Bangladesh, India, and Pakistan are seen as drivers of antimicrobial resistance
Antimicrobial resistant superbugs could be responsible for up to 80% of deaths in intensive care units (ICUs) in Bangladesh, a senior doctor has warned.
Prof Sayedur Rahman, chairman of Pharmacology Department at Bangabandhu Sheikh Mujib Medical University (BSMMU), told the Telegraph that approximately 900 patients were admitted to the unit in 2018.
Of them, 400 died, he added.
Dr Sayedur said out of those deaths around 80% were attributed to a bacterial or fungal infection that was resistant to antibiotics, reports The Telegraph.
According to the article, Bangladesh, India, and Pakistan are seen as drivers of antimicrobial resistance (AMR) because of: poor adherence to antibiotic treatment, the non-therapeutic use of antibiotics for growth promotion in farm animals, self-medication, and illegal over-the-counter access to antibiotics.
The chairman of BSMMU’s Pharmacology Department said: "Most patients [that die] come from public ICUs where there is strictly no AMR surveillance.
“And this is the generator of antibacterial resistance."
He said: "There should be more security...they [antibiotics] should not be available over the counter and others should only be dispensed at hospitals."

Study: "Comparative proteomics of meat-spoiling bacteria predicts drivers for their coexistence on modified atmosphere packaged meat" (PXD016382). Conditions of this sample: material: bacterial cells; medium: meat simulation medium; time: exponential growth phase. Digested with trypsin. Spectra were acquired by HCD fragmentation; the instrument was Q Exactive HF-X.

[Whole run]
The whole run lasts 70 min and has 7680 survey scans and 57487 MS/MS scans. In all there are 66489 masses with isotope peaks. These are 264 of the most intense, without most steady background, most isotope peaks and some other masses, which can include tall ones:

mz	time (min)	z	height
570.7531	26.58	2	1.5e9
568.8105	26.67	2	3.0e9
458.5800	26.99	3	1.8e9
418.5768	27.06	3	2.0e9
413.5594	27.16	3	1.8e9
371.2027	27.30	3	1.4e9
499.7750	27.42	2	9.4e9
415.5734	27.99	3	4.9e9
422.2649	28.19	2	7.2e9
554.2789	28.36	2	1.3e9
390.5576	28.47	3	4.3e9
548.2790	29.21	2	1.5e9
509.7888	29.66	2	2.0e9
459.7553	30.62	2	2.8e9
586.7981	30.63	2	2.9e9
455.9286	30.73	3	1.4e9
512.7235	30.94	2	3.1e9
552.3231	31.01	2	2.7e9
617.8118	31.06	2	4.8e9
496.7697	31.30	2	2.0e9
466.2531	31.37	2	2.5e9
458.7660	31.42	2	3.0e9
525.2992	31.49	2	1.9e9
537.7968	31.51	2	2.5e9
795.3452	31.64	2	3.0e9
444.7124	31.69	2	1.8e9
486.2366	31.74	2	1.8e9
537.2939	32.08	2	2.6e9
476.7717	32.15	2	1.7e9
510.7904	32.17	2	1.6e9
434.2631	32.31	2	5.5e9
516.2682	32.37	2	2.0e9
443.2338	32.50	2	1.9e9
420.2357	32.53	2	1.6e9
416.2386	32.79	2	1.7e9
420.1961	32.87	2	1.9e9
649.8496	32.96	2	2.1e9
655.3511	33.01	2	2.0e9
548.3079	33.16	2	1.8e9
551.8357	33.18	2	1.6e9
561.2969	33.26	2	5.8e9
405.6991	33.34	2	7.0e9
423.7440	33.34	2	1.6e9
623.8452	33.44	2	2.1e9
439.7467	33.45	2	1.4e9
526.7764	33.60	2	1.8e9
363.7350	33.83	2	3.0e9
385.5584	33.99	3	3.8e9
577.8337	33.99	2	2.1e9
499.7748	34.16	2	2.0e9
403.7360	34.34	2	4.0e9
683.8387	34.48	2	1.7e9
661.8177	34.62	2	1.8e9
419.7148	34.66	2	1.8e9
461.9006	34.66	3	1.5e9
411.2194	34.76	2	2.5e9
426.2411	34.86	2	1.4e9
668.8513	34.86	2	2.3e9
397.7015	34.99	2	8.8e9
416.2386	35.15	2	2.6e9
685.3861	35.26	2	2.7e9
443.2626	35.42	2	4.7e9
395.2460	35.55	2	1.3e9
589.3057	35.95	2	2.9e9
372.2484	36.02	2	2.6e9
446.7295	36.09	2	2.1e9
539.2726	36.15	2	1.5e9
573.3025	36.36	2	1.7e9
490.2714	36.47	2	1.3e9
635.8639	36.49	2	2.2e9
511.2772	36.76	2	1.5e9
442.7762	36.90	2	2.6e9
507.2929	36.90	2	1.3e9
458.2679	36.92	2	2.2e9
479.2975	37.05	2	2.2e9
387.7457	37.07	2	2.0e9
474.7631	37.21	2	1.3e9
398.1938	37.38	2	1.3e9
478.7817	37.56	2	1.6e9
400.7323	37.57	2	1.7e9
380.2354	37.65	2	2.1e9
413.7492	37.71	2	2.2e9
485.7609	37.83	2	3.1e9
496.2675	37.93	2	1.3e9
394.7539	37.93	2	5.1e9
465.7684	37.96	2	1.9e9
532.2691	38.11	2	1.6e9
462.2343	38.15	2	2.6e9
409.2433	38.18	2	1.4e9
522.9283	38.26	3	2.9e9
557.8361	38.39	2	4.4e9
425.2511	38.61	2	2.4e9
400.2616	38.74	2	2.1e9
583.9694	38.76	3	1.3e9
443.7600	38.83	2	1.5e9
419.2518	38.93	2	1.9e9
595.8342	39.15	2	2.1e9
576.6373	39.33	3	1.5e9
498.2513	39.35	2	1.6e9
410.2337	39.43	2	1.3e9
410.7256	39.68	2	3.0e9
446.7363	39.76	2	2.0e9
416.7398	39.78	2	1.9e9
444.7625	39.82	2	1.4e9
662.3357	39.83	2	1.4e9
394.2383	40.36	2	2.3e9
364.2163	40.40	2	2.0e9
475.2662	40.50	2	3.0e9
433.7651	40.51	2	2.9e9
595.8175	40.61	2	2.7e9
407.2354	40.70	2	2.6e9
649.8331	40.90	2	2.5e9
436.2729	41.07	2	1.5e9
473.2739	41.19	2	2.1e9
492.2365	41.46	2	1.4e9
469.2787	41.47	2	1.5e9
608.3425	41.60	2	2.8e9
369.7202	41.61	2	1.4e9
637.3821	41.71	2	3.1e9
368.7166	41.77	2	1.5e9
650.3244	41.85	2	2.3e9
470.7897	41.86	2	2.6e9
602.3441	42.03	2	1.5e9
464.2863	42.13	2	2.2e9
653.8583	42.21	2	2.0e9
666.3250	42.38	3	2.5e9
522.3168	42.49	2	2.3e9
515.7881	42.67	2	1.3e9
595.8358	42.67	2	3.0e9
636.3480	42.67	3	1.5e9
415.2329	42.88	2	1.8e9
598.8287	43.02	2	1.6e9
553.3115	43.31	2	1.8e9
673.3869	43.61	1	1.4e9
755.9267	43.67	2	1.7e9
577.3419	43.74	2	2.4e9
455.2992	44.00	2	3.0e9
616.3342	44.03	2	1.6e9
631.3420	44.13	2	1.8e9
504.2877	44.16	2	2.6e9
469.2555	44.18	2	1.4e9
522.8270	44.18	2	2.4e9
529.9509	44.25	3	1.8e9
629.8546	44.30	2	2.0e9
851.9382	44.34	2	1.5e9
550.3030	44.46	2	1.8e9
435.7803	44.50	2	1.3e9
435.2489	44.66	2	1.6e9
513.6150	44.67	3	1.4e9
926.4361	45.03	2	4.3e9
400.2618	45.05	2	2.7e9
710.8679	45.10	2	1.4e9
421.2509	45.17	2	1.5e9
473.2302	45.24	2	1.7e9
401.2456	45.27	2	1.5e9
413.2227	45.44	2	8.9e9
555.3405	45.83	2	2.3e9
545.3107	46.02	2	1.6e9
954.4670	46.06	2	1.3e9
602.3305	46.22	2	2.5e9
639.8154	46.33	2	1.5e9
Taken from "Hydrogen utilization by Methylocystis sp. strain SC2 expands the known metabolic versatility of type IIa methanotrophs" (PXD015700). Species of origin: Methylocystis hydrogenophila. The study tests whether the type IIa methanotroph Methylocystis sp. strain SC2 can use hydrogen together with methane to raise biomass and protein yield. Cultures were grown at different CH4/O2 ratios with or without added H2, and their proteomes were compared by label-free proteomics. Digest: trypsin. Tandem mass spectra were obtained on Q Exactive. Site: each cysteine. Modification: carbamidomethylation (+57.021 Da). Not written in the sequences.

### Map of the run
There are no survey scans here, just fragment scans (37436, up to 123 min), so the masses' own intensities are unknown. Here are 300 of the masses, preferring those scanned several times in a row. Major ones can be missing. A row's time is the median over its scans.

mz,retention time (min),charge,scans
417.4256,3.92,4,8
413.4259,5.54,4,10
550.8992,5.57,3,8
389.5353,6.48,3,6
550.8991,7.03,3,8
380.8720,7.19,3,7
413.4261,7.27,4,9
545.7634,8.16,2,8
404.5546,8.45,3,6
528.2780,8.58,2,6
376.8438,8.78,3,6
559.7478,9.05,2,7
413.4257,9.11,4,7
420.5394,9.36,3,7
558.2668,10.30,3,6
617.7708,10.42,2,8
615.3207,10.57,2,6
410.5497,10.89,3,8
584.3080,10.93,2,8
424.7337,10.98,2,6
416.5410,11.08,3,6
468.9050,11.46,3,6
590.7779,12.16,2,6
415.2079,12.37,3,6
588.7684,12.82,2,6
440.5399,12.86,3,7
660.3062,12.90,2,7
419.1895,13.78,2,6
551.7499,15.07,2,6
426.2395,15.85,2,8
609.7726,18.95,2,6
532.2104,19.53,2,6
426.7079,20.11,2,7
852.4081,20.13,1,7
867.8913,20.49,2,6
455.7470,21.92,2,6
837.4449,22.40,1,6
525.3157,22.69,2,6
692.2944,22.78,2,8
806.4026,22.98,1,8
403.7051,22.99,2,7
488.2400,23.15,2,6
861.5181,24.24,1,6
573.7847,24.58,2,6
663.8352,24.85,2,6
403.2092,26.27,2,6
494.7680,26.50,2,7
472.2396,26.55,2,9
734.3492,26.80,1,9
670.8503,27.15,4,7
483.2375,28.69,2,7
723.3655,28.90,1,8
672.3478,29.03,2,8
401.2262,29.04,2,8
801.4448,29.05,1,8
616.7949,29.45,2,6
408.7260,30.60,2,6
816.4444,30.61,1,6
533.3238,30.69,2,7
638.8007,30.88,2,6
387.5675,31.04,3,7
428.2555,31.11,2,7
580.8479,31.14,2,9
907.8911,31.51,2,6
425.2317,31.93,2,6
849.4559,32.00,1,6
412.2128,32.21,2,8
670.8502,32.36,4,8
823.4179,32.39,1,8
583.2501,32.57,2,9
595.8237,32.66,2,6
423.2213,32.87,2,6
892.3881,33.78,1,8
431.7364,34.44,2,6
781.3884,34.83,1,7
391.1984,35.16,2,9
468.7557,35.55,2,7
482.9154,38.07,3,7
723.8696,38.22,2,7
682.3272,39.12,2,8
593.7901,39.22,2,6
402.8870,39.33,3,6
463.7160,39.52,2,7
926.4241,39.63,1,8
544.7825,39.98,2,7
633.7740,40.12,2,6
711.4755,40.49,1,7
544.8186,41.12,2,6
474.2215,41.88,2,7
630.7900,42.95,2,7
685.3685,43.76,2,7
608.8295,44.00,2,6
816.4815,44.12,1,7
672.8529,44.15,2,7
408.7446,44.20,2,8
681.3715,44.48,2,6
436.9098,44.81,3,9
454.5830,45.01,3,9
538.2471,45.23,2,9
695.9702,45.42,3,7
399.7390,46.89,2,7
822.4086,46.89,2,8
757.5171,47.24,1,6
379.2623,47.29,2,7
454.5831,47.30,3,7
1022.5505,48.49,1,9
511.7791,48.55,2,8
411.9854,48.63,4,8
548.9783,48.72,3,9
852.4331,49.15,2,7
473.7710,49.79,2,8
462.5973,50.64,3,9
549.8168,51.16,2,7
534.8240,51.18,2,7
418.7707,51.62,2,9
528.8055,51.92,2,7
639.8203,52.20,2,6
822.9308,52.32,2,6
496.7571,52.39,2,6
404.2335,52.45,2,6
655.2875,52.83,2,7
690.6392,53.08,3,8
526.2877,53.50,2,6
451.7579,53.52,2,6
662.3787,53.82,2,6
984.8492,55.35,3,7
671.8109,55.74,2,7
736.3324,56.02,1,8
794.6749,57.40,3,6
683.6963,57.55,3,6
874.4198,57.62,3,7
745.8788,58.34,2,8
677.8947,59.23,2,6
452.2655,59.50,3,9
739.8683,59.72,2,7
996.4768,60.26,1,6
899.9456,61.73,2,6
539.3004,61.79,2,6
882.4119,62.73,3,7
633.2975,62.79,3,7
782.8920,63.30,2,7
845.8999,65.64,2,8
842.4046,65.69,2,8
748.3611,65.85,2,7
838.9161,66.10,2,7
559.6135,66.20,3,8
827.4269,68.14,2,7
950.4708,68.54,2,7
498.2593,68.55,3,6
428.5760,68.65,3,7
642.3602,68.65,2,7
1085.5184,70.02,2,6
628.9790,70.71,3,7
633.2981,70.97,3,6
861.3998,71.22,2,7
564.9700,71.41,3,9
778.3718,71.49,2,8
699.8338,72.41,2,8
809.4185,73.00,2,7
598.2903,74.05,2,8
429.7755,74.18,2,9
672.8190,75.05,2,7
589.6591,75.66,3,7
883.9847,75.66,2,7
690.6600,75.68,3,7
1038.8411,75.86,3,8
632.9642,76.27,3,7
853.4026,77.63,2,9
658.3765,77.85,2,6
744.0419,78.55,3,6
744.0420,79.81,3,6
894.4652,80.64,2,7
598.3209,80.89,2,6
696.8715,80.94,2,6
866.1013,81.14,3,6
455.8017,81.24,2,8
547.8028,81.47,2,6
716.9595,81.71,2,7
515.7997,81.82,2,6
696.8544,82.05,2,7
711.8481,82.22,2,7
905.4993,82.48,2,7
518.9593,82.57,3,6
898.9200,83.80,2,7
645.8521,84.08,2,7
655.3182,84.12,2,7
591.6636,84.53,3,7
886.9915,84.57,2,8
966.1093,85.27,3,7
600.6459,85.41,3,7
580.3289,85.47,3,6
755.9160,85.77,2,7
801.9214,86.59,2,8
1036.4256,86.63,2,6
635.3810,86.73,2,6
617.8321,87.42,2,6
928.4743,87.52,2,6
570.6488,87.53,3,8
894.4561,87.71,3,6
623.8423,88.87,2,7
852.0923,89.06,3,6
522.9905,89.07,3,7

According to a study published in the European Journal of Scientific Research, in 2015, over one-third of patients in Bangladesh surveyed were given antibiotics by people without authorization.
The Chairman of the BSMMU Microbiology Department, Prof Ahmed Abu Saleh told a Bangladeshi news daily that the situation was not like this about 10 years ago.
He said around 70% of deaths across all ICUs in Bangladesh could be put down to superbugs.
“Basically, there is no new antibiotic in the pipeline for future use. At the same time, the available antibiotic drugs are losing their effectiveness — which has made the scenario more dangerous,” Prof Ahmed said.
Around 10 million people could die, annually, by 2050 from AMR if effective measures are not taken regarding it, a report warned in 2016.
That figure is higher than the total number of people who died from cancer, diabetes, and diarrhoea in 2018.
Antimicrobial resistance occurs naturally over time as microorganisms undergo genetic changes. As microorganisms evolve, antibiotics can become less effective at treating an infection.
In South Asia, the prescription of incorrect or poor quality medicine leads to antimicrobial resistance. In many countries, stringent controls over prescribing medicine to animals are not upheld.
Antibiotics intended for human use are also given to animals in a bid to fatten them quickly and thus generate more profit.
A study in Chittagong, found that over half of poultry chickens were infected with multi-drug resistant bacteria.
However, the emergence of AMR superbugs is not just a problem for South Asia, rather a worldwide issue.
A 2017 study in the journal Lancet Infectious Diseases confirmed that the malaria parasite—in Cambodia, Laos, Myanmar, Thailand and Vietnam—had developed resistance to the artemisinin-based combination therapy prescribed to treat the disease.
Around the world, resistant strains of the HIV virus are thought to account for between 10% and 20% of infections and up to 40% of those are from re-starting medical treatment.